Skip to main content

Six packed: They came to watch Bryson DeChambeau drive a par 5; they might see him win instead

Bryson DeChambeau
Getty Images

ORLANDO, Florida – Another day, another Bryson DeChambeau “layup” on Bay Hill’s sixth hole.

And again, the fans let him hear it.

It’s downwind!

John Daly would go for it!

C’mon, Bryson!

Even DeChambeau’s playing competitor, Jordan Spieth, joined in on the playful banter.

“That's the only reason I played this week was to see you hit it over the lake,” Spieth told DeChambeau.

Arnold Palmer Invitational: Full-field scores | Full coverage

But let DeChambeau explain: “The wind actually switched off the left and in. It was really weird. … Hopefully if it's downwind, consistently downwind, and I'm comfortable with it, I'll take it up by the green. But today it wasn't an opportunity again. Everybody thinks it was, but no matter what they say, you weren't in that situation and couldn't feel the wind.”

With a nasty cold front arriving in force on Saturday, it’s looking less likely that DeChambeau will deliver his promised poke – no matter what he says. But worry not, DeChambeau’s traveling show is still more than capable of entertaining the masses, and the final act could see DeChambeau deliver in a different way: by winning.

DeChambeau sits at 6 under, just three shots back of leader Corey Conners, midway through the Arnold Palmer Invitational. He followed his opening 5-under 67 with a hard-fought 71 on Friday that included several impressive tee balls.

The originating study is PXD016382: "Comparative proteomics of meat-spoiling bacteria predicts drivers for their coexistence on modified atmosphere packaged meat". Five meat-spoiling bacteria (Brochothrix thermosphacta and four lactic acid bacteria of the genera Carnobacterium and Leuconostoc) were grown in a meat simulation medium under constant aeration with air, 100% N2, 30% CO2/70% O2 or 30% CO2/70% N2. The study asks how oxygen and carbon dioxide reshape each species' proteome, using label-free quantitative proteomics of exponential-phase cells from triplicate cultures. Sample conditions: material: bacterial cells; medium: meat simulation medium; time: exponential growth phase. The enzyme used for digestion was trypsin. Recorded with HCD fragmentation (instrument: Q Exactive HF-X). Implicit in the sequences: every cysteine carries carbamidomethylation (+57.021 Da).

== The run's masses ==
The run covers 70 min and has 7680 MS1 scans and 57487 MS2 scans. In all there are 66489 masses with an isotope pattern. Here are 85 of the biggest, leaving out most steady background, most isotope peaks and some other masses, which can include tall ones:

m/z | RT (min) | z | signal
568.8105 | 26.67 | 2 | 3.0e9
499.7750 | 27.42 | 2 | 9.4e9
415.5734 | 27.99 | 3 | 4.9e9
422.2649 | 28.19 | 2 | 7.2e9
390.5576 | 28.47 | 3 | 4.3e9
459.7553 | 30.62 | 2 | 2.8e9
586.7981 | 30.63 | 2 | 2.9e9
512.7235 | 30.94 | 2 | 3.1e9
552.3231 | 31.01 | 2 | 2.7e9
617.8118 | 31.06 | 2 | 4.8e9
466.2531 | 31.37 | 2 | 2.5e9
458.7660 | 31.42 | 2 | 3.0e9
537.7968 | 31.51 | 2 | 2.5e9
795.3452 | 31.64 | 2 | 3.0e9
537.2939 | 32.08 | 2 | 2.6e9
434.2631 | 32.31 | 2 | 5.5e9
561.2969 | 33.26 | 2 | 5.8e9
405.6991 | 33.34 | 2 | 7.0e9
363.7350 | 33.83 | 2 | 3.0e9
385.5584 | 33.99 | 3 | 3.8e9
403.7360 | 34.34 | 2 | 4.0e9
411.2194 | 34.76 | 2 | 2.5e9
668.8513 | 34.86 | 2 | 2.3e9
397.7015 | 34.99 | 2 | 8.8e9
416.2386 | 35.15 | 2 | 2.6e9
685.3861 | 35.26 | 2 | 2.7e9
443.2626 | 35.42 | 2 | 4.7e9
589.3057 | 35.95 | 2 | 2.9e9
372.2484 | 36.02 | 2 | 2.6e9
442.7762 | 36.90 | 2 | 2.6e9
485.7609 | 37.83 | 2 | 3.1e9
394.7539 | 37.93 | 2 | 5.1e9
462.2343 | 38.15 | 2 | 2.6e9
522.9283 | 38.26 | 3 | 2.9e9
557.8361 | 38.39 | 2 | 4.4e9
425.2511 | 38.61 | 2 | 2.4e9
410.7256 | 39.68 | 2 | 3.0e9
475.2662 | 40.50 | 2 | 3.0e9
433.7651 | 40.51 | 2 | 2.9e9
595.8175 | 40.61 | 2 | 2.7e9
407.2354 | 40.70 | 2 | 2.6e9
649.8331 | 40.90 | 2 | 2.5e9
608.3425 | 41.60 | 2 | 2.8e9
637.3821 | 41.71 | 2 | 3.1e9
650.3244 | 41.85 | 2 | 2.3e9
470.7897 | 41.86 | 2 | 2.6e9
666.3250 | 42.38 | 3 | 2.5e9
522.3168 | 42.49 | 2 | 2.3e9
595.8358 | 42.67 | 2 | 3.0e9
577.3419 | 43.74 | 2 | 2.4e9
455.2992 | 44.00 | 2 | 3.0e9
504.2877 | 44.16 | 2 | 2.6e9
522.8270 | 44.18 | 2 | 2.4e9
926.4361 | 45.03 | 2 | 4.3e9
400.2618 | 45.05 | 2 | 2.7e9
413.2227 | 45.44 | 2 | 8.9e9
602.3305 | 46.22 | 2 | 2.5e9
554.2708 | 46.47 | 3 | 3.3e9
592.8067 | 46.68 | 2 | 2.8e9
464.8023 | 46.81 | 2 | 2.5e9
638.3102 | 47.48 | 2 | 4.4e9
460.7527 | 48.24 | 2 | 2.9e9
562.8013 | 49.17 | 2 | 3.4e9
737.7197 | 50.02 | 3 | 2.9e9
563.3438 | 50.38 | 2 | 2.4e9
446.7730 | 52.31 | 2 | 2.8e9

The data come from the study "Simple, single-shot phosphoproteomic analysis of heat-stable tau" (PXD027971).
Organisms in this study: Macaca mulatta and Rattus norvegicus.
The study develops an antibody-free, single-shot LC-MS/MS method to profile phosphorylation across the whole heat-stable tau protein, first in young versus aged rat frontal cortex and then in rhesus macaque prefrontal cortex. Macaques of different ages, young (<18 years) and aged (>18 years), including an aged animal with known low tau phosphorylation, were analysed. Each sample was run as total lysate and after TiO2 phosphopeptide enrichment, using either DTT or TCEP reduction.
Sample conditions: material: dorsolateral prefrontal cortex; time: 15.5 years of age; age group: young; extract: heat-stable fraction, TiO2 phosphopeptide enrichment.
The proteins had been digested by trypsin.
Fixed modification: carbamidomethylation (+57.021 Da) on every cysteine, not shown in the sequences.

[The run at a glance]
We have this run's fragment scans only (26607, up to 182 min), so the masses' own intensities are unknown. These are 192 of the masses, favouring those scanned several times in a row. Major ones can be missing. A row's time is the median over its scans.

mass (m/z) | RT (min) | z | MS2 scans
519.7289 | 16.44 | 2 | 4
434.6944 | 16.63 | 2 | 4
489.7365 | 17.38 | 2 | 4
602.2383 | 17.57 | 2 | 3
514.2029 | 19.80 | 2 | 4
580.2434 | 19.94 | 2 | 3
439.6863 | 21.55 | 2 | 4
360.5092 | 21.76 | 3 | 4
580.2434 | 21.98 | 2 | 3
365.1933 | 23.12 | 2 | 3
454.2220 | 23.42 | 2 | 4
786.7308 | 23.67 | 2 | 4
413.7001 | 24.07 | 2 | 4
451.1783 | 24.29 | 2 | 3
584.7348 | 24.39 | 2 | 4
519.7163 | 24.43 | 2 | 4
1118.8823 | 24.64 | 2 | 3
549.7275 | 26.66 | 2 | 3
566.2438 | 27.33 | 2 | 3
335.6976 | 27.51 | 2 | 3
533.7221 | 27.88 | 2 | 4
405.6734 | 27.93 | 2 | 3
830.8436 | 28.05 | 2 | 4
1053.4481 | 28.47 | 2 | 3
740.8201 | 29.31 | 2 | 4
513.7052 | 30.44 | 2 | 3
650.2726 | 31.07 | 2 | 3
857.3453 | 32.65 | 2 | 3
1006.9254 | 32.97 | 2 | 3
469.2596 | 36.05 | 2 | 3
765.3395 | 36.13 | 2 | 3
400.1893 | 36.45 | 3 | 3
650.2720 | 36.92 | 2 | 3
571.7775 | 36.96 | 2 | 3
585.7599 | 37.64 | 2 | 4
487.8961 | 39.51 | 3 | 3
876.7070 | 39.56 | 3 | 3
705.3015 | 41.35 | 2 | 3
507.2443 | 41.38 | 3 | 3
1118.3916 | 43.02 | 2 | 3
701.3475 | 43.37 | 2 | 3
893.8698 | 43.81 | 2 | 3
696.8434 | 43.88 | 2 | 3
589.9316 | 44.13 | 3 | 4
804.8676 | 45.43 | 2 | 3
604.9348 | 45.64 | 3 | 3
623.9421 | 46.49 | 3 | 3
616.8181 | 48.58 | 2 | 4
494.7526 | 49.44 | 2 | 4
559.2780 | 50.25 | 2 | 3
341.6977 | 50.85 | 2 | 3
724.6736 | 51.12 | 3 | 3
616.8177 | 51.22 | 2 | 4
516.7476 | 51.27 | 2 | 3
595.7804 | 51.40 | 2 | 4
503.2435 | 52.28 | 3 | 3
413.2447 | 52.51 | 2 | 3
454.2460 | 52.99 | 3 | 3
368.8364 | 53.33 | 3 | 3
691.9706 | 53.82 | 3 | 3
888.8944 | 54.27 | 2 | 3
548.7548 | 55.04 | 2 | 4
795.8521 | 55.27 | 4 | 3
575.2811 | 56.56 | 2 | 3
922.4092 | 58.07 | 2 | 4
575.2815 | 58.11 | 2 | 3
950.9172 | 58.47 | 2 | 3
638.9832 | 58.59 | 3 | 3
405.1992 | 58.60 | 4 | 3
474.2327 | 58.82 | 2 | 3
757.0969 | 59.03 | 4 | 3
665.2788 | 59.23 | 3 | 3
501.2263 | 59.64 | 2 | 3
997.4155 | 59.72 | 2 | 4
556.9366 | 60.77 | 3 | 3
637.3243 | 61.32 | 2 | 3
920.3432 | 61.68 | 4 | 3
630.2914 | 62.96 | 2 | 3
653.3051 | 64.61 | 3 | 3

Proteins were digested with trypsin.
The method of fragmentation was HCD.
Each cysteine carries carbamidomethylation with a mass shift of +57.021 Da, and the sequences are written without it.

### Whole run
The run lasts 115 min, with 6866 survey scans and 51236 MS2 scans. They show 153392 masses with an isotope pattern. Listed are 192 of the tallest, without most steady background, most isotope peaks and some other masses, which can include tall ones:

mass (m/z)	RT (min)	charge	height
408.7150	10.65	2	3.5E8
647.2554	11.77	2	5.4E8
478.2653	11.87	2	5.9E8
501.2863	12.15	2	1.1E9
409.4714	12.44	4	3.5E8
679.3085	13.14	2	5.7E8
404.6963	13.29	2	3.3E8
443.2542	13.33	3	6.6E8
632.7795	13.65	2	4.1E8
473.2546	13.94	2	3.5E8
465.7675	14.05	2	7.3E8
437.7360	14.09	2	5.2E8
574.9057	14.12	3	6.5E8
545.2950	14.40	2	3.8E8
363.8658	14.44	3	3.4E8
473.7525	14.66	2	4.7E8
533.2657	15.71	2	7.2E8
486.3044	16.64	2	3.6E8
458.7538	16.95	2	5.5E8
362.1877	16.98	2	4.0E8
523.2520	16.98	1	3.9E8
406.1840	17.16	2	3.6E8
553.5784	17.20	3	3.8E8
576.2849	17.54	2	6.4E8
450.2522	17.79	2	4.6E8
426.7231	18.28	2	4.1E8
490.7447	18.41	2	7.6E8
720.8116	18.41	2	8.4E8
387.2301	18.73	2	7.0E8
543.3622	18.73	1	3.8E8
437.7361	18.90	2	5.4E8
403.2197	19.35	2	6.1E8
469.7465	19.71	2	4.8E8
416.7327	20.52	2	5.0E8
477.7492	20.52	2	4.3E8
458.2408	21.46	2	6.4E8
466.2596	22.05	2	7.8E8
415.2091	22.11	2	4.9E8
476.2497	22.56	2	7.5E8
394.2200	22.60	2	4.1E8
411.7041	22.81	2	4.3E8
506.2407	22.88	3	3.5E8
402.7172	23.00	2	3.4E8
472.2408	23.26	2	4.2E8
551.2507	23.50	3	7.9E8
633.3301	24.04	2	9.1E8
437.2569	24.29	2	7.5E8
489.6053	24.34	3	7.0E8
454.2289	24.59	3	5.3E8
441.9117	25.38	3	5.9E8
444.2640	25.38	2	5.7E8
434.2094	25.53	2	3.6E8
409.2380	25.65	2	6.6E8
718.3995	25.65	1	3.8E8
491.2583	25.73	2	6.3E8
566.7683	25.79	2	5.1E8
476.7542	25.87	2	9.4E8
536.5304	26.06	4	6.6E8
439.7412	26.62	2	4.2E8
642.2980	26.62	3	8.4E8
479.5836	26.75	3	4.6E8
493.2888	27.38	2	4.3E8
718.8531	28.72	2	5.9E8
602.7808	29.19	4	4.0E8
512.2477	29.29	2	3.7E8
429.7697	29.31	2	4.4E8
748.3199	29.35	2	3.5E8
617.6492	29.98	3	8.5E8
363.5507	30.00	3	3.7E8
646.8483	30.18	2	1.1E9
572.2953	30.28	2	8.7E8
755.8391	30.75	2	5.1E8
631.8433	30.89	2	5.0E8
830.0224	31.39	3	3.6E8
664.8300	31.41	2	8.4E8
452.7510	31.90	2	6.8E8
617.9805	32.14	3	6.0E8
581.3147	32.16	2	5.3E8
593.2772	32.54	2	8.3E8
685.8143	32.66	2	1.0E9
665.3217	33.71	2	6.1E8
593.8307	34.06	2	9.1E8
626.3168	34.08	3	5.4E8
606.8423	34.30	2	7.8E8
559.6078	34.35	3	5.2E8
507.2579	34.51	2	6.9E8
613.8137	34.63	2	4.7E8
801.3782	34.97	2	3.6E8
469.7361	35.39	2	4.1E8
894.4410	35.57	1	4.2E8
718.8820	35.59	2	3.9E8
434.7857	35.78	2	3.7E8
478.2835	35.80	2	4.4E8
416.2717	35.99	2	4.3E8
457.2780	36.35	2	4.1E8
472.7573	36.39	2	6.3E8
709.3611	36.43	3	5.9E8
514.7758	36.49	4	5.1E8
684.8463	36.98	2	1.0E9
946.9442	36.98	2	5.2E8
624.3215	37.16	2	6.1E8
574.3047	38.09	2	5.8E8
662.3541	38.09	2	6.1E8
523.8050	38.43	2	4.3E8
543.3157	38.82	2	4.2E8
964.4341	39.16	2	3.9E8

He cut the corner at the 381-yard 10th hole, leaving himself just 39 yards into the green.

He did the same at the 460-yard 15th and had only 106 yards in.

And for the second straight day, he led the field in strokes gained: off-the-tee (+2.411) and driving distance (309.5 yards)

“I got the text on Tuesday with the pairing and I thought, What better place to be paired with him than here, with some of these holes?” Spieth said. “What's amazing to me, obviously it's coming off his driver fast, which it does for Rory [McIlroy] and Cam Champ – there's a number of guys who strike the ball and it just sounds a little different like that – but the amount of control he has with how hard he's going at it is really impressive. I mean, he's driving the ball extremely well and straight.

“I mean, if I'm going to be shorter than him, I would like to be straighter, and I don't think I was these two days.”

While DeChambeau continues to groove his dialed-back fairway finder with “The Kraken” still on vacation, he entered the interview tent looking slightly defeated. The culprit: “Wedges were, quite honestly, some of the worst I've had in a long time,” he said.

Remember that drive on No. 10? DeChambeau missed the green short and made par.

At No. 15, he wedged it to 35 feet and had to sink a 4-footer to save par.

The 139-yarder into the back bunker at No. 13 wasn’t great, either.

Even at the closing hole, DeChambeau had 161 yards to the flag but hit a pitching wedge that came out of the rough 15 yards left of where he was aiming, the shot finishing on the fringe about 40 feet away. Another par.

“To me, that's pretty sad,” DeChambeau said. “I don't know why the reasons are. I feel like there's something weird with the connection of the ball to the face with the speeds that I'm producing. I had fresh grooves this week and I went and registered them on the range they were actually spinning less off the face. So, something really weird is going on.”

Yet, despite his wedge woes, DeChambeau is very much in the thick of things at Arnie’s Place. His length remains a huge advantage. On Friday, he birdied three of Bay Hill’s long par-3s, holes of 200-plus yards where he’s hitting 7- and 8-irons into. And with rain expecting to soak the already difficult layout, that should play right into DeChambeau’s hands.

It might just keep him on the conservative line at No. 6.

But it could land him a red cardigan.

"I'm three shots back," DeChambeau said. "I'll take my chances right now."